The findings in Pelopion confirmed that there was a cult center in Olympia from 1200 BC. There is a cenotaph dating 1100 BC, while the oldest offerings in the Sanctuary from the 11th and 10th century BC lead to the conclusion that near Pelopion chariot races were held in honor of Pelops; they are considered the first Olympic Games.
The Nymphaeum, the Treasuries and the Metroon
Beside the Heraeon, to the east lies the Nymphaeum, or Exedra (platform) of Herodes Atticus, built in Roman times at the expense of Herodes Atticus, the sponsor of great works also in Athens and Delphi.
The Nymphaeum was a semicircular construction covered with marble. On the back side, which was higher, there were niches with statues of members of the donor’s family and Roman emperors’ families. The water reached lower a cistern, with circular colonnades on its edges.
After Nympheum is the foundation of the Treasuries. Behind it, at the foot of the Kronion hill, were the Treasuries, small buildings like temples, dedicated by Greek cities in the Sanctuary of Zeus, where they kept mobile their dedications.
The Treasuries were built in the 6th century and early 5th century BC. The foundation was built after 330 BC. From left to right we see the foundations of the Treasuries dedicated by the cities of Sicyon, Syracuse, Epidamnos, Byzantium, Sybaris, Cyrene, Selinus, Metapontium, Megara and Gela.
The oldest is the Treasury of the Sikyonians, one of the most famous Treasuries of antiquity, restored by the German archaeologists who discovered many architectural members scattered in the sanctuary, while some were used in newer buildings during the Byzantine era.
In front of the foundation of the Treasuries is the Metroon, the temple of the Mother of the Gods, the third in chronological order temple of the sanctuary, built in 400 BC. It was a Dorian temple with dimensions of 20.67 x 10.62 m and a height of 7.50 m. It had six columns on the short sides and 11 on the long sides. During the Roman era it was dedicated to Augustus.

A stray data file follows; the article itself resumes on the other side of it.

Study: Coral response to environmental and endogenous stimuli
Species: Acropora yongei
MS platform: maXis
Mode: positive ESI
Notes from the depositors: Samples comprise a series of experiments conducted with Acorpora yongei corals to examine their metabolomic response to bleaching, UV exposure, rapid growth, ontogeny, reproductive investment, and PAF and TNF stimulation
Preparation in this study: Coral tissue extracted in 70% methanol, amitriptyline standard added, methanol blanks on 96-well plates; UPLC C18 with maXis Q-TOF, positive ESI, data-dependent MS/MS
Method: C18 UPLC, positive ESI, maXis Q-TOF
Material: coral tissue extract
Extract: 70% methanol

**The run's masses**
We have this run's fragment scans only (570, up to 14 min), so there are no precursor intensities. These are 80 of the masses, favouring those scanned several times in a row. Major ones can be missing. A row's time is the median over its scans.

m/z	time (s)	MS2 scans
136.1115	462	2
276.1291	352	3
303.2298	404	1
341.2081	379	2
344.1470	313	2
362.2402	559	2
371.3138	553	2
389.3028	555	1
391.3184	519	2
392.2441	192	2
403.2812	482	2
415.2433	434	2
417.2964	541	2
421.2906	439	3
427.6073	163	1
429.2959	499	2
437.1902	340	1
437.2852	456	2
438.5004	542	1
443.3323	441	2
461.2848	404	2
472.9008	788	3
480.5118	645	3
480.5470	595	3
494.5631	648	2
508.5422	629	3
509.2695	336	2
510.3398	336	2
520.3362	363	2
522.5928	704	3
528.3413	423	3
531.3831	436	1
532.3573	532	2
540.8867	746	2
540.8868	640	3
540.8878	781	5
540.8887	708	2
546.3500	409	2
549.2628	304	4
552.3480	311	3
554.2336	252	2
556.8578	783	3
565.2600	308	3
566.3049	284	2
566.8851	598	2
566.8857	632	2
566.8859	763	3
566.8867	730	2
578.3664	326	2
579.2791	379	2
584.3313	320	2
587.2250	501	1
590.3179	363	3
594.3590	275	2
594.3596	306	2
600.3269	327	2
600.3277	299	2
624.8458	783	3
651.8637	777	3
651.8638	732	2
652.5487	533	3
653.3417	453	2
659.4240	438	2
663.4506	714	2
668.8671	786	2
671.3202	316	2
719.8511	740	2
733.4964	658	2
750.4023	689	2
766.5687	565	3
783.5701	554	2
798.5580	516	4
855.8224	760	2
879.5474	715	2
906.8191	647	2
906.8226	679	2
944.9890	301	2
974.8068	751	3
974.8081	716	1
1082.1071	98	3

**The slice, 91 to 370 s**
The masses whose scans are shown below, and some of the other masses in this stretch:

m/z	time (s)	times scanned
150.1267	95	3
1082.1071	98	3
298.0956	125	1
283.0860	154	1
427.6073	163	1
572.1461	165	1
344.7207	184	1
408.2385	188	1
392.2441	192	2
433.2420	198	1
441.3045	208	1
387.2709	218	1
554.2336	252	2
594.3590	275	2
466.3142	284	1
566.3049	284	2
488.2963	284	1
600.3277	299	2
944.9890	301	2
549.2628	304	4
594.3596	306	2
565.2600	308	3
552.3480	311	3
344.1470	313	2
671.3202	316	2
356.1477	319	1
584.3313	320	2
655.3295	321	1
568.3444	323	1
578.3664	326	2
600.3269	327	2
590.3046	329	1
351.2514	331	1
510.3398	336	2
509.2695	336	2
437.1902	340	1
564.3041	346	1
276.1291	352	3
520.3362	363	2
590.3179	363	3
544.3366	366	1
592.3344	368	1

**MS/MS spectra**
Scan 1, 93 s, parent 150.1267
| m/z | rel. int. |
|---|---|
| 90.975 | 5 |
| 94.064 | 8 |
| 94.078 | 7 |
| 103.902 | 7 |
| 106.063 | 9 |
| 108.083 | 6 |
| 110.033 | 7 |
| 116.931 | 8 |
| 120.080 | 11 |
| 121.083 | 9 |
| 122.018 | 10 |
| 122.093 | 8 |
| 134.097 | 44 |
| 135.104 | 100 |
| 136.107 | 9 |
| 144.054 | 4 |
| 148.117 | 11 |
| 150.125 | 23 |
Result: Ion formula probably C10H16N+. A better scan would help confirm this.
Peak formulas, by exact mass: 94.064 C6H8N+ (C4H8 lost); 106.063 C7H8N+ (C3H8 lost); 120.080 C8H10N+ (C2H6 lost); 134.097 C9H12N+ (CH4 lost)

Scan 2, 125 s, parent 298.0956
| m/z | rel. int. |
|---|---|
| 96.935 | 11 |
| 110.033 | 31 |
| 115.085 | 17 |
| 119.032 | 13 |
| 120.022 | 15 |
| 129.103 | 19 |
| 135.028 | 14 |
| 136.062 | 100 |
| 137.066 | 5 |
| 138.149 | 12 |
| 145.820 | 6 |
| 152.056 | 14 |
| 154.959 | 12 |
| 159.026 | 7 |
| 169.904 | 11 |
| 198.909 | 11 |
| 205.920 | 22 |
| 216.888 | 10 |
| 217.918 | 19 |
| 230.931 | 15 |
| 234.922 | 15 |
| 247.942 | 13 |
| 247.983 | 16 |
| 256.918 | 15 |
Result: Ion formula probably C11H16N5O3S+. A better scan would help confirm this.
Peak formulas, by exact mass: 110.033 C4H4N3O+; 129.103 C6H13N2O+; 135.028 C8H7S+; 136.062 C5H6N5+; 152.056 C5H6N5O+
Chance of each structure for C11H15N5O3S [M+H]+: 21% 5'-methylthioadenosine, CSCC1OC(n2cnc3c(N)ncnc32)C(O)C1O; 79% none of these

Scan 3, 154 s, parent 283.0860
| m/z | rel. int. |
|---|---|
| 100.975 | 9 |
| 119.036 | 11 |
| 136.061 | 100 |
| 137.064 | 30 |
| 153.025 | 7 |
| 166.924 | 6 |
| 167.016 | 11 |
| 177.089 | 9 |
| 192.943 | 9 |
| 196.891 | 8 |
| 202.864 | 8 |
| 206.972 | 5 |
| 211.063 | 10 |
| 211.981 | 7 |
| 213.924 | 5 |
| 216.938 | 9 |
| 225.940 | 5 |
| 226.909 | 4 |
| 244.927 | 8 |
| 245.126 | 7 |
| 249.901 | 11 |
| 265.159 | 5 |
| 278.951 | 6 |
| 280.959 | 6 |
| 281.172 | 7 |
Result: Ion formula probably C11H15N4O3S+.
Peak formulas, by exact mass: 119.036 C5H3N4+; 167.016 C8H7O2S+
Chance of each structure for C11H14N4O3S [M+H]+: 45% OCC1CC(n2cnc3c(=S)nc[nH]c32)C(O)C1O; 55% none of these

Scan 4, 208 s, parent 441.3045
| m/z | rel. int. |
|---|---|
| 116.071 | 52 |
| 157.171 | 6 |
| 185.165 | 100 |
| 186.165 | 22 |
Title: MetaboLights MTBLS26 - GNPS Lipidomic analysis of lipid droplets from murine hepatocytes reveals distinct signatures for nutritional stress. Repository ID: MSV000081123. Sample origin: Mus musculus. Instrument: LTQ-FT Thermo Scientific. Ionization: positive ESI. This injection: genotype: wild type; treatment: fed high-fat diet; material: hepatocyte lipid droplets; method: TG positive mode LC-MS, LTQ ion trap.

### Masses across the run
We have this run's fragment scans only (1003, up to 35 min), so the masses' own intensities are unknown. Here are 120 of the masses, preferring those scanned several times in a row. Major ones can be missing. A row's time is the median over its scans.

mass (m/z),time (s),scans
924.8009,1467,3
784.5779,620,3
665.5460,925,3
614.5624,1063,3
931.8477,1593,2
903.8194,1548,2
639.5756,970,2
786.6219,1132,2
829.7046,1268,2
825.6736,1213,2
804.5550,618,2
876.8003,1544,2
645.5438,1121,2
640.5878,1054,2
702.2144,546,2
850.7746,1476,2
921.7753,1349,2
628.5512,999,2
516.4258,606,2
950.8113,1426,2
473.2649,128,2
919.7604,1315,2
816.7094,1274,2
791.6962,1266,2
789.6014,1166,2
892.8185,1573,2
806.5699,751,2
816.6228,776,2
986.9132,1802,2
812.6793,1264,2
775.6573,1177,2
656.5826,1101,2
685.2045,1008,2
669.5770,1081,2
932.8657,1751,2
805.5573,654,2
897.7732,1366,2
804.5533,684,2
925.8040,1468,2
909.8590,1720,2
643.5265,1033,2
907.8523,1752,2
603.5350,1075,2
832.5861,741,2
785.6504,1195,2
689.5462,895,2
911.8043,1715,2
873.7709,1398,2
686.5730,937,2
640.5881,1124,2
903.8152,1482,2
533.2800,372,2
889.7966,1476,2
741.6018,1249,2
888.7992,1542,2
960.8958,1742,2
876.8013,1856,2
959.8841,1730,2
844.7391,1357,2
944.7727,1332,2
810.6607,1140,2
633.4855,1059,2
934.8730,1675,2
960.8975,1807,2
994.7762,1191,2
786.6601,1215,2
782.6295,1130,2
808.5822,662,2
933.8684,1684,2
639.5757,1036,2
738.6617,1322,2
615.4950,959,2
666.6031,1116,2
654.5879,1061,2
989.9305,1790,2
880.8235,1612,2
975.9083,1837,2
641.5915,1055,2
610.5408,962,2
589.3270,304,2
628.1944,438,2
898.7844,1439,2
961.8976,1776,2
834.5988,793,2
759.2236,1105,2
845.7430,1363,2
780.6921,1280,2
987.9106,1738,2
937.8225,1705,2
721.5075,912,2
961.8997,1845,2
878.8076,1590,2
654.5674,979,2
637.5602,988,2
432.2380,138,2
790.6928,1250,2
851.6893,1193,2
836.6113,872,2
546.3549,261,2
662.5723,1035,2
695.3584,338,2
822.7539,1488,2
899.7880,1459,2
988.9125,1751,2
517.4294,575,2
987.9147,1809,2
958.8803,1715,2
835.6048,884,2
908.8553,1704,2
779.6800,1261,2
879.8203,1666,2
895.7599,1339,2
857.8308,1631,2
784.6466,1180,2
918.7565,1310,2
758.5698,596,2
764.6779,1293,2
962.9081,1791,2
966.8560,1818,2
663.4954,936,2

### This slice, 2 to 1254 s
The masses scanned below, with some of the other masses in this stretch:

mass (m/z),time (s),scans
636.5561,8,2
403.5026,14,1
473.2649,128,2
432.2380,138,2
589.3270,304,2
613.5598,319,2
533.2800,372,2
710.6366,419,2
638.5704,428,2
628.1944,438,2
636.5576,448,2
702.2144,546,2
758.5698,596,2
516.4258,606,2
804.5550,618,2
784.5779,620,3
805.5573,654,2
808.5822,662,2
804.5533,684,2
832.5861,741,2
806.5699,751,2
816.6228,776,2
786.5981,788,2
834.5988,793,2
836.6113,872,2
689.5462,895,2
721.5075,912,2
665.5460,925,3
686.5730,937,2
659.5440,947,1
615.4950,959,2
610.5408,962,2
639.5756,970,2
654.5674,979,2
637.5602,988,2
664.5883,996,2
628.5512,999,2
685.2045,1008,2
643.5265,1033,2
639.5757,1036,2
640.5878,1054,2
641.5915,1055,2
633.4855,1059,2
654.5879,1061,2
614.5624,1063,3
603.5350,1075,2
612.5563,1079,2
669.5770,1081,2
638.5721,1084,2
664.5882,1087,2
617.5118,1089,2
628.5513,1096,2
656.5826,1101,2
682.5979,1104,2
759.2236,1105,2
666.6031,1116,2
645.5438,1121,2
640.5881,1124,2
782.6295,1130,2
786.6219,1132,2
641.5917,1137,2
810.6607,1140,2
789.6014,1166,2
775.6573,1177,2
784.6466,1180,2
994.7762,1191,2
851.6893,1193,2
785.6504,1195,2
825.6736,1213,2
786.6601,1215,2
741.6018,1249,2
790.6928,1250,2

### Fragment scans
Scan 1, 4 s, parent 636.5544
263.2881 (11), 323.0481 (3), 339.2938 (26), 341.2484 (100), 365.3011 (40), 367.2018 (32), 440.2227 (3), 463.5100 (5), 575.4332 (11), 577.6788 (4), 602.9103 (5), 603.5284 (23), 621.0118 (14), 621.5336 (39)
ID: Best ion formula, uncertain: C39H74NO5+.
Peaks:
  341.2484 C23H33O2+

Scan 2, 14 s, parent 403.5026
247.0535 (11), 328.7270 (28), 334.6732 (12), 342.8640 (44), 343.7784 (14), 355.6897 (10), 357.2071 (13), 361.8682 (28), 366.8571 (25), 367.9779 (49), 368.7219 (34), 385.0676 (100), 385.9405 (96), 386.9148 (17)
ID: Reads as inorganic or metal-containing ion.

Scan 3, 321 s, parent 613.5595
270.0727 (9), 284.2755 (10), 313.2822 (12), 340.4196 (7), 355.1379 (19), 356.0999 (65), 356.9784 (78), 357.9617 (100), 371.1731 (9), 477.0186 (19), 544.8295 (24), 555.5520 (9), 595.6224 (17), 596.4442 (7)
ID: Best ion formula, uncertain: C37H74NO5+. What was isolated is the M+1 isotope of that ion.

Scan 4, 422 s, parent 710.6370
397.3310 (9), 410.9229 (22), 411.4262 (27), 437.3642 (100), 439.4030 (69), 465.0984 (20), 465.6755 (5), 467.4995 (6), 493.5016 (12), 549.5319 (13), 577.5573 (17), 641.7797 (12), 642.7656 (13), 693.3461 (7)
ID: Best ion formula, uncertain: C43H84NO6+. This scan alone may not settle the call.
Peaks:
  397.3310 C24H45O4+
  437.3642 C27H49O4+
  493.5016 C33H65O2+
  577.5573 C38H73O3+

East of the Treasuries is the Crypt, the vaulted entrance of the Stadium, which was only for the umpires and athletes. It was built when the western bank of the stadium was formed during its reconstruction in the 4th century BC and in the Hellenistic era, in the 3rd or 2nd century BC, was covered with an arch. It had a length of 32 m, a width of 3.70 m and a height of 4.45 m.
On the east side of the sanctuary is the Stadium as it was formed after the third phase of its construction.
The first Stadium was founded in 560 BC, when the events of the Olympic Games were gradually increased and their duration reached five days. In the middle of the 5th century BC a new stadium was constructed in the same position. It was reconstructed in the mid-4th century BC a little further east. The first two Stadiums were located at 80 m west into the Altis and 9 m further south of the third.
It had a capacity of 40,000 spectators and took the form we see today after the construction of the Crypt in the Hellenistic era and additions made in the early Roman era. On the four sides there are mounds and around the track still exists the stone pipe water.
There are also the stone lines of the starting and ending points. The track has a length of 192.27 m; an Olympic stadium or 600 feet. On the south side there is the Tribune of the Hellanodikes with seats, while opposite is the altar of Demeter Chamyne, where the priestess of the goddess watched the games, the only woman who had this right.